Also in October we reported that with Armistice Day only being a fortnight away (as it is now) that you may like to consider also wearing a Purple Poppy this year to commemorate all of the animals killed in war. The poppies can be obtained from the Animal Aid website with profits going to support the charity's work.


In November we reported how Chinese Buddhist frescoes had been overpainted a'la the Spanish church masterpiece that was so widely reported.


This was shortly followed on the 14th with the news that Giel had been given permission to leave for India!



On the full moon of the17th we featured our regular Dhammapada reflection from Ajahn Munindo. The subject for this one was Endearment and I came across this amazingly moving picture of a sculpture of the dying mother Theresa.


Talking of amazing photographs, that post was immediately followed by a piece on the work of American Buddhist monk Nicholas Vreeland.....................

And there's more......................

23rd of November.... Regular readers will know that we have been committed supporters of full female ordination within all Buddhist traditions and have had a particular interest in supporting full Bhikkhuni ordination within the Thai forest tradition of Ajahn Chah.

I received an email from the Alliance for Bhikkhunis on their site they catalogue all the Nunneries for fully ordained Bhikkhuni that are now available since that first "controversial" ordination in Perth. It has become an impressive list so I've reproduced it here.............................

We ended the month with the "News" that the Buddha's birth was earlier than previously thought. This however remains a controversial finding and we will report on any definitive conclusions as and when they arise.


December started with the news that the Bible was being sold as fiction, in the United States!!!



And we finish our roundup with the news that a new Dictionary of Buddhism had been published.



Wednesday, 22 October 2014

NEW MOON - Wednesday 22nd October 2014

Empathy

Having empathy for others
one sees that all beings are afraid
of harm and death. 
Knowing this, one does not kill 
or cause to be killed. 

Dhammapada v. 129

Empathy is the essence of harmony. Throughout our lives we depend to varying degrees on others. If we forget that we all long for happiness and fear harm, we risk being dominated by self-centred concerns, but we can learn to recognize that which we all share. Empathy supports insight into selflessness. Through empathy we see that like us, others too hope not to be disappointed, and others too fear losing the things they hold dear. Even the wish to cause harm to another is a form of suffering we share with others. All those whose sense of identity comes from attaching to their body/mind are obliged to endure disharmony and the distorted thoughts and feelings which arise as a consequence. Letting go of attachment to this body/mind and recognizing our identity in understanding, means disharmony simply won’t arise.

With Metta, Bhikkhu Munindo

Monday, 20 October 2014

Our Autumn Retreat

Yesterday we held our Autumn meditation retreat here at the West Wight Sangha. We hold quarterly "Seasonal" retreats, Spring, Summer, Autumn and Winter (there's a film title in there somewhere) to which we invite participants from the other Buddhist Sanghas on the island.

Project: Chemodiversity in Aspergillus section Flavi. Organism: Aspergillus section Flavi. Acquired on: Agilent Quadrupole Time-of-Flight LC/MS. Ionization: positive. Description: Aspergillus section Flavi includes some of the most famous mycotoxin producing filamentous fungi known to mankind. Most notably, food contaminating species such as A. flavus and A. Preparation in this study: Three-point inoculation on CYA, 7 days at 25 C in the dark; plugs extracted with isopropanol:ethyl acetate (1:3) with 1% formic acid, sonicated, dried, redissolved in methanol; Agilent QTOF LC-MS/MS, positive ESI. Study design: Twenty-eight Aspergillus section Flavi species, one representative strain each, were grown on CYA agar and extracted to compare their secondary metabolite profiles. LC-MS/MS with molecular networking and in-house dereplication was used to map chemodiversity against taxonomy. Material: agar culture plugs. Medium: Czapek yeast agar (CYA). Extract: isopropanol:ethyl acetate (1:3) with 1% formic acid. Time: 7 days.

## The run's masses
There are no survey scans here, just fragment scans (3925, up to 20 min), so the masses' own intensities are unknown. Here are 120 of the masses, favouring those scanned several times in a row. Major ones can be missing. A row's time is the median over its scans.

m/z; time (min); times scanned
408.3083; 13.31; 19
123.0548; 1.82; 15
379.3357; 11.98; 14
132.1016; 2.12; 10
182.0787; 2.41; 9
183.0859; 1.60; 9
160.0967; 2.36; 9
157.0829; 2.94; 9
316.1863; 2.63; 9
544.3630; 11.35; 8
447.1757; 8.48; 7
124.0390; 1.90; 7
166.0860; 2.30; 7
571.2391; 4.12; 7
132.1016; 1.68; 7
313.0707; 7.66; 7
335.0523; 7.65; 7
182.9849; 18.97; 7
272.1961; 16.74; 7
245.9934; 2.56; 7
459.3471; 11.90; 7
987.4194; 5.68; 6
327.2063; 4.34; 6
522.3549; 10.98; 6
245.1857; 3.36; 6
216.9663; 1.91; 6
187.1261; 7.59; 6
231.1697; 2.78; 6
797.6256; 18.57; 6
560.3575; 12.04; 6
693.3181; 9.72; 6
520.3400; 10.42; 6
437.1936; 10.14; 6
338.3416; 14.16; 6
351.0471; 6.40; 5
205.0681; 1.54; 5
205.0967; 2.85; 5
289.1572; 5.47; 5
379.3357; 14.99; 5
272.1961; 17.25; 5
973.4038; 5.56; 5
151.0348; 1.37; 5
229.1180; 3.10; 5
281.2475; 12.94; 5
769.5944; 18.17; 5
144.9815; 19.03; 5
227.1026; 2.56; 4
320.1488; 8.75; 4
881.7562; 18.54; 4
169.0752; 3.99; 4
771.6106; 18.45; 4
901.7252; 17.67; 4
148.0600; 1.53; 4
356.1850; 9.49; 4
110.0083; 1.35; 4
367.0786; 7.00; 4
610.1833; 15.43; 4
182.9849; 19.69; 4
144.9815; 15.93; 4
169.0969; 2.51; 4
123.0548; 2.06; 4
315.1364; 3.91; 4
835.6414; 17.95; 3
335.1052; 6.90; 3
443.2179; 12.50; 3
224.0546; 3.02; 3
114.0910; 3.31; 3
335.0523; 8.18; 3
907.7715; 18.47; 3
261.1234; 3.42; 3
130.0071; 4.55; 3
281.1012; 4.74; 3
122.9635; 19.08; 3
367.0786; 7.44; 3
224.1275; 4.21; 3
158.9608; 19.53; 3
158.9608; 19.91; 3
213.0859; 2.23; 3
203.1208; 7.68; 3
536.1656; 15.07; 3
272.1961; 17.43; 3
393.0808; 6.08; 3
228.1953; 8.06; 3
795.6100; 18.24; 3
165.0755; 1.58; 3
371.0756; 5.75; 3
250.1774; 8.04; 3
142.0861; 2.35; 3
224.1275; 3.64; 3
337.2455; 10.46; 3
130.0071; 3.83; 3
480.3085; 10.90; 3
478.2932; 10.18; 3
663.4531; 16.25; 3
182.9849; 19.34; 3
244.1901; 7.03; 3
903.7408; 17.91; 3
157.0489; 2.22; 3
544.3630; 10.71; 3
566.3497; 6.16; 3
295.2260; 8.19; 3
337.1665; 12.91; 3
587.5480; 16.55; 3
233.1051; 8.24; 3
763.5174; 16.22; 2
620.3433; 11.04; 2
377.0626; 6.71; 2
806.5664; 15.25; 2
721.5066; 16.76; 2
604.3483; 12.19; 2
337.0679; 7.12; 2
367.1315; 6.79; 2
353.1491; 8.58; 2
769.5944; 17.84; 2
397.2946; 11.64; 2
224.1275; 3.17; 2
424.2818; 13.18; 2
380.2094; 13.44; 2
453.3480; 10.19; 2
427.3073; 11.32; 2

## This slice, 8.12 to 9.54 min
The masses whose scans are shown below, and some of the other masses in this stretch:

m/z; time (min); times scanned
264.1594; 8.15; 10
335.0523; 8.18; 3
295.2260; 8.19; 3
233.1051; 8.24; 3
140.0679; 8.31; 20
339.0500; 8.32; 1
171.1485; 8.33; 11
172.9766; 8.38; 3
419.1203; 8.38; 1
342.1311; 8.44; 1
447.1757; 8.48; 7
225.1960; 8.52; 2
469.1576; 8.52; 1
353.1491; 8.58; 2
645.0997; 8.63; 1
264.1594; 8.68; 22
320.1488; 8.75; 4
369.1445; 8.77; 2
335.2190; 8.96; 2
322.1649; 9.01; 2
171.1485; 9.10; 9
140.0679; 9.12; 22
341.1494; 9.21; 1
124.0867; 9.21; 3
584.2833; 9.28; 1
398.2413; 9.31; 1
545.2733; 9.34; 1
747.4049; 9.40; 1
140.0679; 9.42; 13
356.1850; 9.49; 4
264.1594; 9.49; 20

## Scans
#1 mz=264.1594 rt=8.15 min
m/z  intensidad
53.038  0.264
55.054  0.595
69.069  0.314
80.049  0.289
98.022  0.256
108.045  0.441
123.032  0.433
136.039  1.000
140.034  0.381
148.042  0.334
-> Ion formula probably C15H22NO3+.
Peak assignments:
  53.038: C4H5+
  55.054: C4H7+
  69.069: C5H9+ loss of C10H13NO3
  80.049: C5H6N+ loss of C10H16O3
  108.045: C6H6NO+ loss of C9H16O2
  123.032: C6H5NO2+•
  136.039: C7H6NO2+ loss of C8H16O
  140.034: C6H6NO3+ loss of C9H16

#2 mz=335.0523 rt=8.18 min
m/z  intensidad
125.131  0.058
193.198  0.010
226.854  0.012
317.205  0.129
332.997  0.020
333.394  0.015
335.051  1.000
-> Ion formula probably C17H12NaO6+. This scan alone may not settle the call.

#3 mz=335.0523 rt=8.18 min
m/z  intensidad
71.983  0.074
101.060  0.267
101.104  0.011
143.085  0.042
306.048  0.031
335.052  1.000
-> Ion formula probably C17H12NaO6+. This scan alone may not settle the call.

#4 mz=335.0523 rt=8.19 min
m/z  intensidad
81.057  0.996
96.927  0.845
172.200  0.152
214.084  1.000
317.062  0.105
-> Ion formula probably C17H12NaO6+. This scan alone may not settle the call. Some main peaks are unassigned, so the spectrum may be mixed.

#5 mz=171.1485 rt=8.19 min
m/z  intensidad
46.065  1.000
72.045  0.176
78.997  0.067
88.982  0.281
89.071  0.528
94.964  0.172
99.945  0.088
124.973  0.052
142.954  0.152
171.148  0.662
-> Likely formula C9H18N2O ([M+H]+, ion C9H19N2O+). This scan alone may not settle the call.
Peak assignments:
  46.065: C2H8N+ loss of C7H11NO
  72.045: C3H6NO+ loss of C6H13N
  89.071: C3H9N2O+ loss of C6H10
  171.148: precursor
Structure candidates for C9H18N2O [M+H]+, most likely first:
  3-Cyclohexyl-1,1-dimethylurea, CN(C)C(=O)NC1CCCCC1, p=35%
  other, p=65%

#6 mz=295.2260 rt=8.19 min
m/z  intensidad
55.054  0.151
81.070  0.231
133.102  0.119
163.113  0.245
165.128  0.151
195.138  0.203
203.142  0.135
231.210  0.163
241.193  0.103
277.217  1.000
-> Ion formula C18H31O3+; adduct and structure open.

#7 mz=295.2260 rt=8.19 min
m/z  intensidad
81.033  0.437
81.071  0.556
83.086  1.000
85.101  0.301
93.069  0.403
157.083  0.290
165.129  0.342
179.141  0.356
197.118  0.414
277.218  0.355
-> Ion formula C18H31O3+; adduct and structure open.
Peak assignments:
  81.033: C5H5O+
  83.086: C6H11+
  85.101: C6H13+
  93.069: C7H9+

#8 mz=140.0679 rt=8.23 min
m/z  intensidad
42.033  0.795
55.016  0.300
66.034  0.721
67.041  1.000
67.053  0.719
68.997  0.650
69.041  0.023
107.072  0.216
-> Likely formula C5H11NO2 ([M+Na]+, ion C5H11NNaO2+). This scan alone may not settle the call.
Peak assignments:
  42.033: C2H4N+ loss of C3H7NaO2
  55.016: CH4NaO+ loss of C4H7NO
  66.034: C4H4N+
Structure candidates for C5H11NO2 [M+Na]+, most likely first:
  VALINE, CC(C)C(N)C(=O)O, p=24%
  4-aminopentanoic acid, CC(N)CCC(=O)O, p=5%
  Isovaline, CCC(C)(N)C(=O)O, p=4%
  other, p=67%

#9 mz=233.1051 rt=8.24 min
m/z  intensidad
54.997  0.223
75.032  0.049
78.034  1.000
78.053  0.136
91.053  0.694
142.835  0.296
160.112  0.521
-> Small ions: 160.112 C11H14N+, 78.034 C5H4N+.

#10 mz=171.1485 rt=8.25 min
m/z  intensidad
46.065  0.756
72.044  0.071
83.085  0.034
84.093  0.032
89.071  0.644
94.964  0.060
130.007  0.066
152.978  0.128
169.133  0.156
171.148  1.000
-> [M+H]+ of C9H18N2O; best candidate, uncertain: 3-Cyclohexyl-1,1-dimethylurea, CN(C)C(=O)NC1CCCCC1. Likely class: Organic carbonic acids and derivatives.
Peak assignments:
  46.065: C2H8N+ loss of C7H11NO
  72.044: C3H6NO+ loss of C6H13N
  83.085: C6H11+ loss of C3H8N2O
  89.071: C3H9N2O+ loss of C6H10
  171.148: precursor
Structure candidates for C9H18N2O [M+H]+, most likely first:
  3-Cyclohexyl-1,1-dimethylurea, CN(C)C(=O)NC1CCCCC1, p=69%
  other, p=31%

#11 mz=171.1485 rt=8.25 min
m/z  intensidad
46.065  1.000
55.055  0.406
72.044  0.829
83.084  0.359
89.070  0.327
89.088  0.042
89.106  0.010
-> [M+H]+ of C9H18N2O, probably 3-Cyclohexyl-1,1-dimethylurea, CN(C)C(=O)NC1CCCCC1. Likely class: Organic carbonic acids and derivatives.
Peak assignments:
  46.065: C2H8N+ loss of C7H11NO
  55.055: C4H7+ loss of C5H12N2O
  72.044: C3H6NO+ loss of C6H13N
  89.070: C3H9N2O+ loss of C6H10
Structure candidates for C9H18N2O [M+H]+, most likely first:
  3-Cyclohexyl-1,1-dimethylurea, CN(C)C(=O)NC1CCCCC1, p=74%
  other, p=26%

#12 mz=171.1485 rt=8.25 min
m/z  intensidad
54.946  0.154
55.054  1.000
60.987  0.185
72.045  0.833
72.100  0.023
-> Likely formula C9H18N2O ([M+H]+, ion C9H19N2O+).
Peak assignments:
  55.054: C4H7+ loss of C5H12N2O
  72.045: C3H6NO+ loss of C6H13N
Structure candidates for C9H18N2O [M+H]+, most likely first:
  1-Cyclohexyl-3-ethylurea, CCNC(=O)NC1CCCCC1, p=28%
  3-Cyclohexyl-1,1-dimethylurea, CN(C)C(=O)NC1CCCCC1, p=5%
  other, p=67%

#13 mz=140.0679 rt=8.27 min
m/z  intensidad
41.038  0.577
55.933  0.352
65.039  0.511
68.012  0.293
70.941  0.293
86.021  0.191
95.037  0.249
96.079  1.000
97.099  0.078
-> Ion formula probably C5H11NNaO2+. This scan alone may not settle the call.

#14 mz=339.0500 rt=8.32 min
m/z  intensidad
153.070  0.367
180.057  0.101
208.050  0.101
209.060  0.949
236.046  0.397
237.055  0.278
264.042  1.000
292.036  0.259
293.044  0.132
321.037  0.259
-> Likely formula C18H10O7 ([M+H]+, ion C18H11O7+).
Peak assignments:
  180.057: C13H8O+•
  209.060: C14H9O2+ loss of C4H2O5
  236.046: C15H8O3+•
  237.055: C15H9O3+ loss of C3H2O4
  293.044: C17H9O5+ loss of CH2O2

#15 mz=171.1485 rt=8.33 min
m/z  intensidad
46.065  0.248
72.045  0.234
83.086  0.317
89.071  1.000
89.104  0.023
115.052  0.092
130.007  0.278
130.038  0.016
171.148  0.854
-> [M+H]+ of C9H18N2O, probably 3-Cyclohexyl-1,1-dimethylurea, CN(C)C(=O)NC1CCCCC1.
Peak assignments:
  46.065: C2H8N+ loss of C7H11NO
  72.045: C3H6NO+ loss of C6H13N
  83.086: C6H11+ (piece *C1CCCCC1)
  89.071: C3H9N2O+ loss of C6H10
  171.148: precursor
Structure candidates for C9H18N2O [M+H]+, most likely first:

This time we were joined by members of the Newport Soto Zen group and the Isle of Wight Sangha of the Community of Interbeing from Lake.

As part of our day we used a guided meditation on emptiness led by Ajahn Punnadhammo. This proved to be very popular so I'm posting it here for you all to enjoy. One little caveat, at the end he says that he will ring the bell twice - he doesn't or it's not on the recording, the second one never comes so just end your meditation naturally in your own time.



DOWNLOAD

Friday, 10 October 2014

Buddhism and World Mental Health Day

Today is World Mental Health Day, the annual global celebration of mental health education,
awareness and advocacy. Every year the focus is on a particular aspect of mental illness and for 2014 the theme is "Living with Schizophrenia".

Now if there is one area where Buddhism really connects in a relevant, dynamic and contemporarily meaningful way with the modern world it is in the field of mental health.

The Buddha’s teaching is all about the mind and how it leads us to suffering and the Buddhist practise of meditation allows us to focus on the workings of our mind and to peer beneath our conditioned behaviours and to see clearly what is actually going on. By settling our “monkey” mind our constant verbalisation and running self commentary are stilled and all of our “selves” can drop away. Put simply, Buddhist practice, drop by drop, changes the way our brains and thus our minds work – for the better.

“What Buddhists contribute is a richness of direct observation of mental process and an ethical underpinning which concurs in most ways with the broader ethical views of society. Beyond its obvious contribution of methodologies for calming and focusing the mind, it offers an understanding that whilst critiquing some Western attitudes to the self, increasingly aligns with practical approaches being offered by secular agencies in the treatment of ill health. Most importantly, though, it is grounded in a view of compassion and wisdom as the cornerstones of human improvement. Such basic commodities as must indeed underpin whatever attempt we make to be of service to others.”

Caroline Brazier - READ THE FULL ARTICLE HERE